Johann Sebastian Bach, Cappella Amsterdam, Orchestra Of The Eighteenth Century, - Easter Oratorio

Published Saturday 10th March 2012
Johann Sebastian Bach, Cappella Amsterdam, Orchestra Of The Eighteenth Century, - Easter Oratorio
Johann Sebastian Bach, Cappella Amsterdam, Orchestra Of The Eighteenth Century,  - Easter Oratorio

STYLE: Choral
RATING 9 9 9 9 9 9 9 9 9
LABEL: Glossa GCD92115

Reviewed by Steven Whitehead

It is fair to say that Johann Sebastian Bach is probably known better for his Passions than this Easter Oratorio but we do need to hear both parts of the story. One of the Passions would be sung on Good Friday with the congregation being sent home to contemplate the death of Christ until they returned on Easter Sunday to be reminded of his resurrection, at which point the tone of the music changes to reflect this good news. The Easter Oratorio (BWV 249) fits well within a Lutheran Easter service but is too short to fill a CD. The producers of this disc have hit upon the splendid idea of constructing a hypothetical Organ Concerto, brought together from instrumental movements from Cantatas BWV35 and 156, following on from an idea by Frans Brüggen himself which comes with a solid documentary basis in the erudite programme notes supplied by Anselm Hartinger, a music scholar at the Schola Cantorum Basiliensis. Pieter-Jan Belder plays delightfully and the idea works most excellently. Our only quibble is that once we have added in the Sinfonia and Adagio at the opening of the Oratorio it takes a long time before anyone starts singing - almost as though we have a double overture before the opera starts. (I told you it was a small quibble!) The Oratorio itself is splendid but this performance does face competition from the host of other recordings available. Our four soloists, Ilse Eerens, Michael Chance, Markus Schäfer and David Wilson-Johnson are all in fine voice but there are moments when we can hear that this is a live recording, although this is never enough to spoil our enjoyment. The choral singing from Cappella Amsterdam and the musical accompaniment from the Orchestra of the Eighteenth Century are both outstanding. There are, as we have said, other recordings from which to choose. Personally, I incline (but only just) to Suzuki's Bach Collegium Japan version, mainly because the soloists are slightly stronger but Brüggen's joyful choral work is still well worth hearing.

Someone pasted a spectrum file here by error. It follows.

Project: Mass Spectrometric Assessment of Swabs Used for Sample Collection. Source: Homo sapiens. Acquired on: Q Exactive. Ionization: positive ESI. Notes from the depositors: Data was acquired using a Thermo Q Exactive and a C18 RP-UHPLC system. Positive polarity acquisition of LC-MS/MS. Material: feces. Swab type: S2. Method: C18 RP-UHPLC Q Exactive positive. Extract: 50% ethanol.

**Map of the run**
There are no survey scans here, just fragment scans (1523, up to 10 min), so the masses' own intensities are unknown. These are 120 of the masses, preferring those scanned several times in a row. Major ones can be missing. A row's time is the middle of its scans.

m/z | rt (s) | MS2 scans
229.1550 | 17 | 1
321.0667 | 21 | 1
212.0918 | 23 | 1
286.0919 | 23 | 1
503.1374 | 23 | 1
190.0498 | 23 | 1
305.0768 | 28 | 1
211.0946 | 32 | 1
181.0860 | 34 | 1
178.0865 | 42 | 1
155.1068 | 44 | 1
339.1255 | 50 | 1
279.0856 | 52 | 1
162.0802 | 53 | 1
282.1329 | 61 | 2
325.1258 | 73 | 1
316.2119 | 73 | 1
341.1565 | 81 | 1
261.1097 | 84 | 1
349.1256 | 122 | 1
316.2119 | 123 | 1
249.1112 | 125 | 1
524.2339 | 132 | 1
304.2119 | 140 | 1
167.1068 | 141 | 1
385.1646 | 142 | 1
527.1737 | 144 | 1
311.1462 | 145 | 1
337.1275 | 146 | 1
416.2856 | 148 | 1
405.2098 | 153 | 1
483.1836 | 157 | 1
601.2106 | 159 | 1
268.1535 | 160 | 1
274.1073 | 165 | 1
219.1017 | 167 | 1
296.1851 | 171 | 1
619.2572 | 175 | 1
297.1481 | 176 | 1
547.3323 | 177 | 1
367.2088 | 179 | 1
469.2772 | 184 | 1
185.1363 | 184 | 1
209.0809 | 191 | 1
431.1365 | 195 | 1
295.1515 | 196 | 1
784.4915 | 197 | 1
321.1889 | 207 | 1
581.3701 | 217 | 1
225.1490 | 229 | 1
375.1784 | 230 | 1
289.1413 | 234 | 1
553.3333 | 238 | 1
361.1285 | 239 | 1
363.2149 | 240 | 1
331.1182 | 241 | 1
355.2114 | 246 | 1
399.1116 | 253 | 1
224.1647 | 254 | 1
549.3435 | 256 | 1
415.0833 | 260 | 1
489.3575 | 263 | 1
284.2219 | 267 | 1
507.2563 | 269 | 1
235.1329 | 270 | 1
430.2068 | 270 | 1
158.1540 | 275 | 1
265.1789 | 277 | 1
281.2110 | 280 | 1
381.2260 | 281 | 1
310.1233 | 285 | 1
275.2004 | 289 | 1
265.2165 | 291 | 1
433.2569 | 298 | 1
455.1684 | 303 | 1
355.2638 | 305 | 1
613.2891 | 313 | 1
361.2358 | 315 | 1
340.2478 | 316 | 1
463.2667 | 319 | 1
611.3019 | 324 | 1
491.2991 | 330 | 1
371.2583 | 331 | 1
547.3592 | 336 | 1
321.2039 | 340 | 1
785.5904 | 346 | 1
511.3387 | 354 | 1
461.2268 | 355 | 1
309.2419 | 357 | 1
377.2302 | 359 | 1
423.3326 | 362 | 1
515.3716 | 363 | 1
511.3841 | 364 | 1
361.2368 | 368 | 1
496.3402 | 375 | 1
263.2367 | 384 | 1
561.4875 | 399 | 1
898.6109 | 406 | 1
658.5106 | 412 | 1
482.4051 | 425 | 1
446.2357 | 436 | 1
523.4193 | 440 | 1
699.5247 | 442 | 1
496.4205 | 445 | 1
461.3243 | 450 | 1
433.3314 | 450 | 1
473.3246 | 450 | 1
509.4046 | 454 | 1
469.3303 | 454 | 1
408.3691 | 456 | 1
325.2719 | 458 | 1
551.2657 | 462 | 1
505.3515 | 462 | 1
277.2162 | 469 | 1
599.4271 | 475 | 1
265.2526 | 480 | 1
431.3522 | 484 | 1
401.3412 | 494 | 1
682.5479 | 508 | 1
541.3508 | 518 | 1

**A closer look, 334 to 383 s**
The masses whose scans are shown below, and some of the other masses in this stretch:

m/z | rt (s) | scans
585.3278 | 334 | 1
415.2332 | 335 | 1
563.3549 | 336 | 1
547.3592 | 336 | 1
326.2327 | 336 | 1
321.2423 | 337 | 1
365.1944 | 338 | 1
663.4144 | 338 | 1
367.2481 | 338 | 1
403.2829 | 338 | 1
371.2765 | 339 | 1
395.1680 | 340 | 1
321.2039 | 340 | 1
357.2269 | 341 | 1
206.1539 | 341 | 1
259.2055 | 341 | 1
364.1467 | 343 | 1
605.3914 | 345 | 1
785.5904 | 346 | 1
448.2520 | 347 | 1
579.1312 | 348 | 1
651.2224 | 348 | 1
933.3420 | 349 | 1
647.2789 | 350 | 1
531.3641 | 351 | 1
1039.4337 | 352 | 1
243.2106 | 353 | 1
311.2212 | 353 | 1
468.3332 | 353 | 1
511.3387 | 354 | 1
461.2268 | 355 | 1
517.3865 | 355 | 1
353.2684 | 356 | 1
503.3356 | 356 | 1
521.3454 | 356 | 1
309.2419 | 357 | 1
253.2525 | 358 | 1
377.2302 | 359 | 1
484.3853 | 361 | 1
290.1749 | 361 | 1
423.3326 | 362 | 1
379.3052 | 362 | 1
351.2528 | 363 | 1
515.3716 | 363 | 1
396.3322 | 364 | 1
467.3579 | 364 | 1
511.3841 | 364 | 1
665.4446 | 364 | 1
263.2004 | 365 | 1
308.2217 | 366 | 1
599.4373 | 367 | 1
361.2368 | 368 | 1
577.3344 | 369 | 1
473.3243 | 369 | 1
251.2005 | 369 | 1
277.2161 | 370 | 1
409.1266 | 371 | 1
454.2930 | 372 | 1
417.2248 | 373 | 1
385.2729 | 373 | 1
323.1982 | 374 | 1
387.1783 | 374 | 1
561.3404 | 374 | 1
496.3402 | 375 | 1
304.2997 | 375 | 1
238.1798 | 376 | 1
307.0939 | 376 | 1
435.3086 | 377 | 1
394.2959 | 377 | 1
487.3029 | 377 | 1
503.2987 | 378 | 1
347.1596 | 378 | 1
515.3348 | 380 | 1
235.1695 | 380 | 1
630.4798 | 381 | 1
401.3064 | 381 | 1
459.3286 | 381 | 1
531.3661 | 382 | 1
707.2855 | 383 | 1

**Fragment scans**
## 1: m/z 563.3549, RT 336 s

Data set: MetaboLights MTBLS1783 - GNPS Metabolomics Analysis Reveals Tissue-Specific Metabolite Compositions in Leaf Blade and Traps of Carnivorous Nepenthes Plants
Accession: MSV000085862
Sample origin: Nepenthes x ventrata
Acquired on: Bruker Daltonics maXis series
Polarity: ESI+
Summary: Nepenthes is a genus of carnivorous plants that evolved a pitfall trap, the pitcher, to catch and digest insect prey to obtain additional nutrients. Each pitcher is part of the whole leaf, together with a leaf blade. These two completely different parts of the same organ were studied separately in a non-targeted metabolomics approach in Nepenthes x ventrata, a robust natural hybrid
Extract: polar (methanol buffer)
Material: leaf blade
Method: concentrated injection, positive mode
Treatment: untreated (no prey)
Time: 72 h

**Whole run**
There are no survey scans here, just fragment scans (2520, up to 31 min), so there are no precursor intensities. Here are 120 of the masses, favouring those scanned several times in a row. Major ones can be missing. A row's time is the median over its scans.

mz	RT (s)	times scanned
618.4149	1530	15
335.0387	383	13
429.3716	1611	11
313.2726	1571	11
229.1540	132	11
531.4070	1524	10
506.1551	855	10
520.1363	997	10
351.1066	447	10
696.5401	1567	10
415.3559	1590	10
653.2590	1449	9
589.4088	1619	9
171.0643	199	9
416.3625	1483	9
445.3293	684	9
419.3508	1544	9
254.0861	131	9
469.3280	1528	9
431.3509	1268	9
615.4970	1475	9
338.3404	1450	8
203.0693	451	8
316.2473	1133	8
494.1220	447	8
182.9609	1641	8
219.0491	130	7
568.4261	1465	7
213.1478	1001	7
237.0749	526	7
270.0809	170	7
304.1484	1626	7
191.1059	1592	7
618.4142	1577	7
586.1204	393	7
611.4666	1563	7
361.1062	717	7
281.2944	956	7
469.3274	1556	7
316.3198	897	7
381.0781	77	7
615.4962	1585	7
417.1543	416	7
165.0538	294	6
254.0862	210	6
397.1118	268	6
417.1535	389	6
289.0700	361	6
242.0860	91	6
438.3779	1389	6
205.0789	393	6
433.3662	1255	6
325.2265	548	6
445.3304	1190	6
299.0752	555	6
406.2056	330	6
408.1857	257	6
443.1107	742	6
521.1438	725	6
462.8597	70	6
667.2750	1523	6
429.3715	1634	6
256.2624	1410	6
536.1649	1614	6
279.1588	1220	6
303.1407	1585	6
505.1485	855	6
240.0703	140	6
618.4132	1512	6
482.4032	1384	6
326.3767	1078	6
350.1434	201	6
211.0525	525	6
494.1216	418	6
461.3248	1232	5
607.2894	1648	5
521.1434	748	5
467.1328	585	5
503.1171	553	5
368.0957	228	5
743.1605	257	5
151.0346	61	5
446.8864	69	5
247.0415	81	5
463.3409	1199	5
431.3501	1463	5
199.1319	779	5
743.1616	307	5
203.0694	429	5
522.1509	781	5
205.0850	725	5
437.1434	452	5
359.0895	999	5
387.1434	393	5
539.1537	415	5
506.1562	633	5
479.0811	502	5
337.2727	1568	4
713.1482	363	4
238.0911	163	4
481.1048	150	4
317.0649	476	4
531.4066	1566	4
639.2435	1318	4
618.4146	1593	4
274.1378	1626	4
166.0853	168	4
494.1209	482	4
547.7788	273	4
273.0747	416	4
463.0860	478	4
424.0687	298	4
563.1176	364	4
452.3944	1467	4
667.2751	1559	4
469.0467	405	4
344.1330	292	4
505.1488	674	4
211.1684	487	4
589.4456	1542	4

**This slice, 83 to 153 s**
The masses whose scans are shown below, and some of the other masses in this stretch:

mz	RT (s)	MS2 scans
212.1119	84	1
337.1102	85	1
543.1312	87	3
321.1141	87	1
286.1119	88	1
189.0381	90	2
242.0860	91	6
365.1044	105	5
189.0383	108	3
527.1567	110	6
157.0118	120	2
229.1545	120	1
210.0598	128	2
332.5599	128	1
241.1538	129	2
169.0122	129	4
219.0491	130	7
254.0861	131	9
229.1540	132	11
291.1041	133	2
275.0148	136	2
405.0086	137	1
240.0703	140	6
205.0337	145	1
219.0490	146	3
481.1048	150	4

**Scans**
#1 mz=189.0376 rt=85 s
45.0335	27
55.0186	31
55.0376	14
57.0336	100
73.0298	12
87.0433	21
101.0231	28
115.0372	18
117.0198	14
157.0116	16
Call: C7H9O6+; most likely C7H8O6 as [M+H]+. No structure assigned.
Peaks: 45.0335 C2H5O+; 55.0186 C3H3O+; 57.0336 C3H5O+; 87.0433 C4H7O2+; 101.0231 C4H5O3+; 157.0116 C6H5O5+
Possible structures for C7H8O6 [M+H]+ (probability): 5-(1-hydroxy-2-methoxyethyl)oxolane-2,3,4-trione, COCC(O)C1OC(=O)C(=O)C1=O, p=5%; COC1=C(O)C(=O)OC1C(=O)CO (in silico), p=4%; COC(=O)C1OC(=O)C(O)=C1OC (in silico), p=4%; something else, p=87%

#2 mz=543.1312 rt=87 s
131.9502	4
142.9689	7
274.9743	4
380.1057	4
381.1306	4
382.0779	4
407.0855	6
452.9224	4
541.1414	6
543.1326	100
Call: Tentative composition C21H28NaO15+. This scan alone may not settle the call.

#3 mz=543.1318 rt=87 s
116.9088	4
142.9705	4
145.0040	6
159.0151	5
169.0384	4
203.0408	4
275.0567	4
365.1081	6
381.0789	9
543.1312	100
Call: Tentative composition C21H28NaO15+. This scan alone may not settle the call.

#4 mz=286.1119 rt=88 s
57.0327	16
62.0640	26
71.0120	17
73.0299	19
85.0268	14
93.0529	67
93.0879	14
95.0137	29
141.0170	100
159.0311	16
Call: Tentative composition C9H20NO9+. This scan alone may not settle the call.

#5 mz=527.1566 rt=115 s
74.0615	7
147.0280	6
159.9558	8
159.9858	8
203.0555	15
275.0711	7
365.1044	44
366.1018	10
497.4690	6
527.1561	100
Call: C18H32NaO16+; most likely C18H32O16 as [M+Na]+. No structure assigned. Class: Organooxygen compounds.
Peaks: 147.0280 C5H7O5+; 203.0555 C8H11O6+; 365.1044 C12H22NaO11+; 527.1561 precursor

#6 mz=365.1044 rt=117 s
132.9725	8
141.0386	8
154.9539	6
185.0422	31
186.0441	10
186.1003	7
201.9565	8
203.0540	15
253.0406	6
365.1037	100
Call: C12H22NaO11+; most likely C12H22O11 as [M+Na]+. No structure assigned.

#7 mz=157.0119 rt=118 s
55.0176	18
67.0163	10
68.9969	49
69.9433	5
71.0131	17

The opinions expressed in this article are not necessarily those held by Cross Rhythms. Any expressed views were accurate at the time of publishing but may or may not reflect the views of the individuals concerned at a later date.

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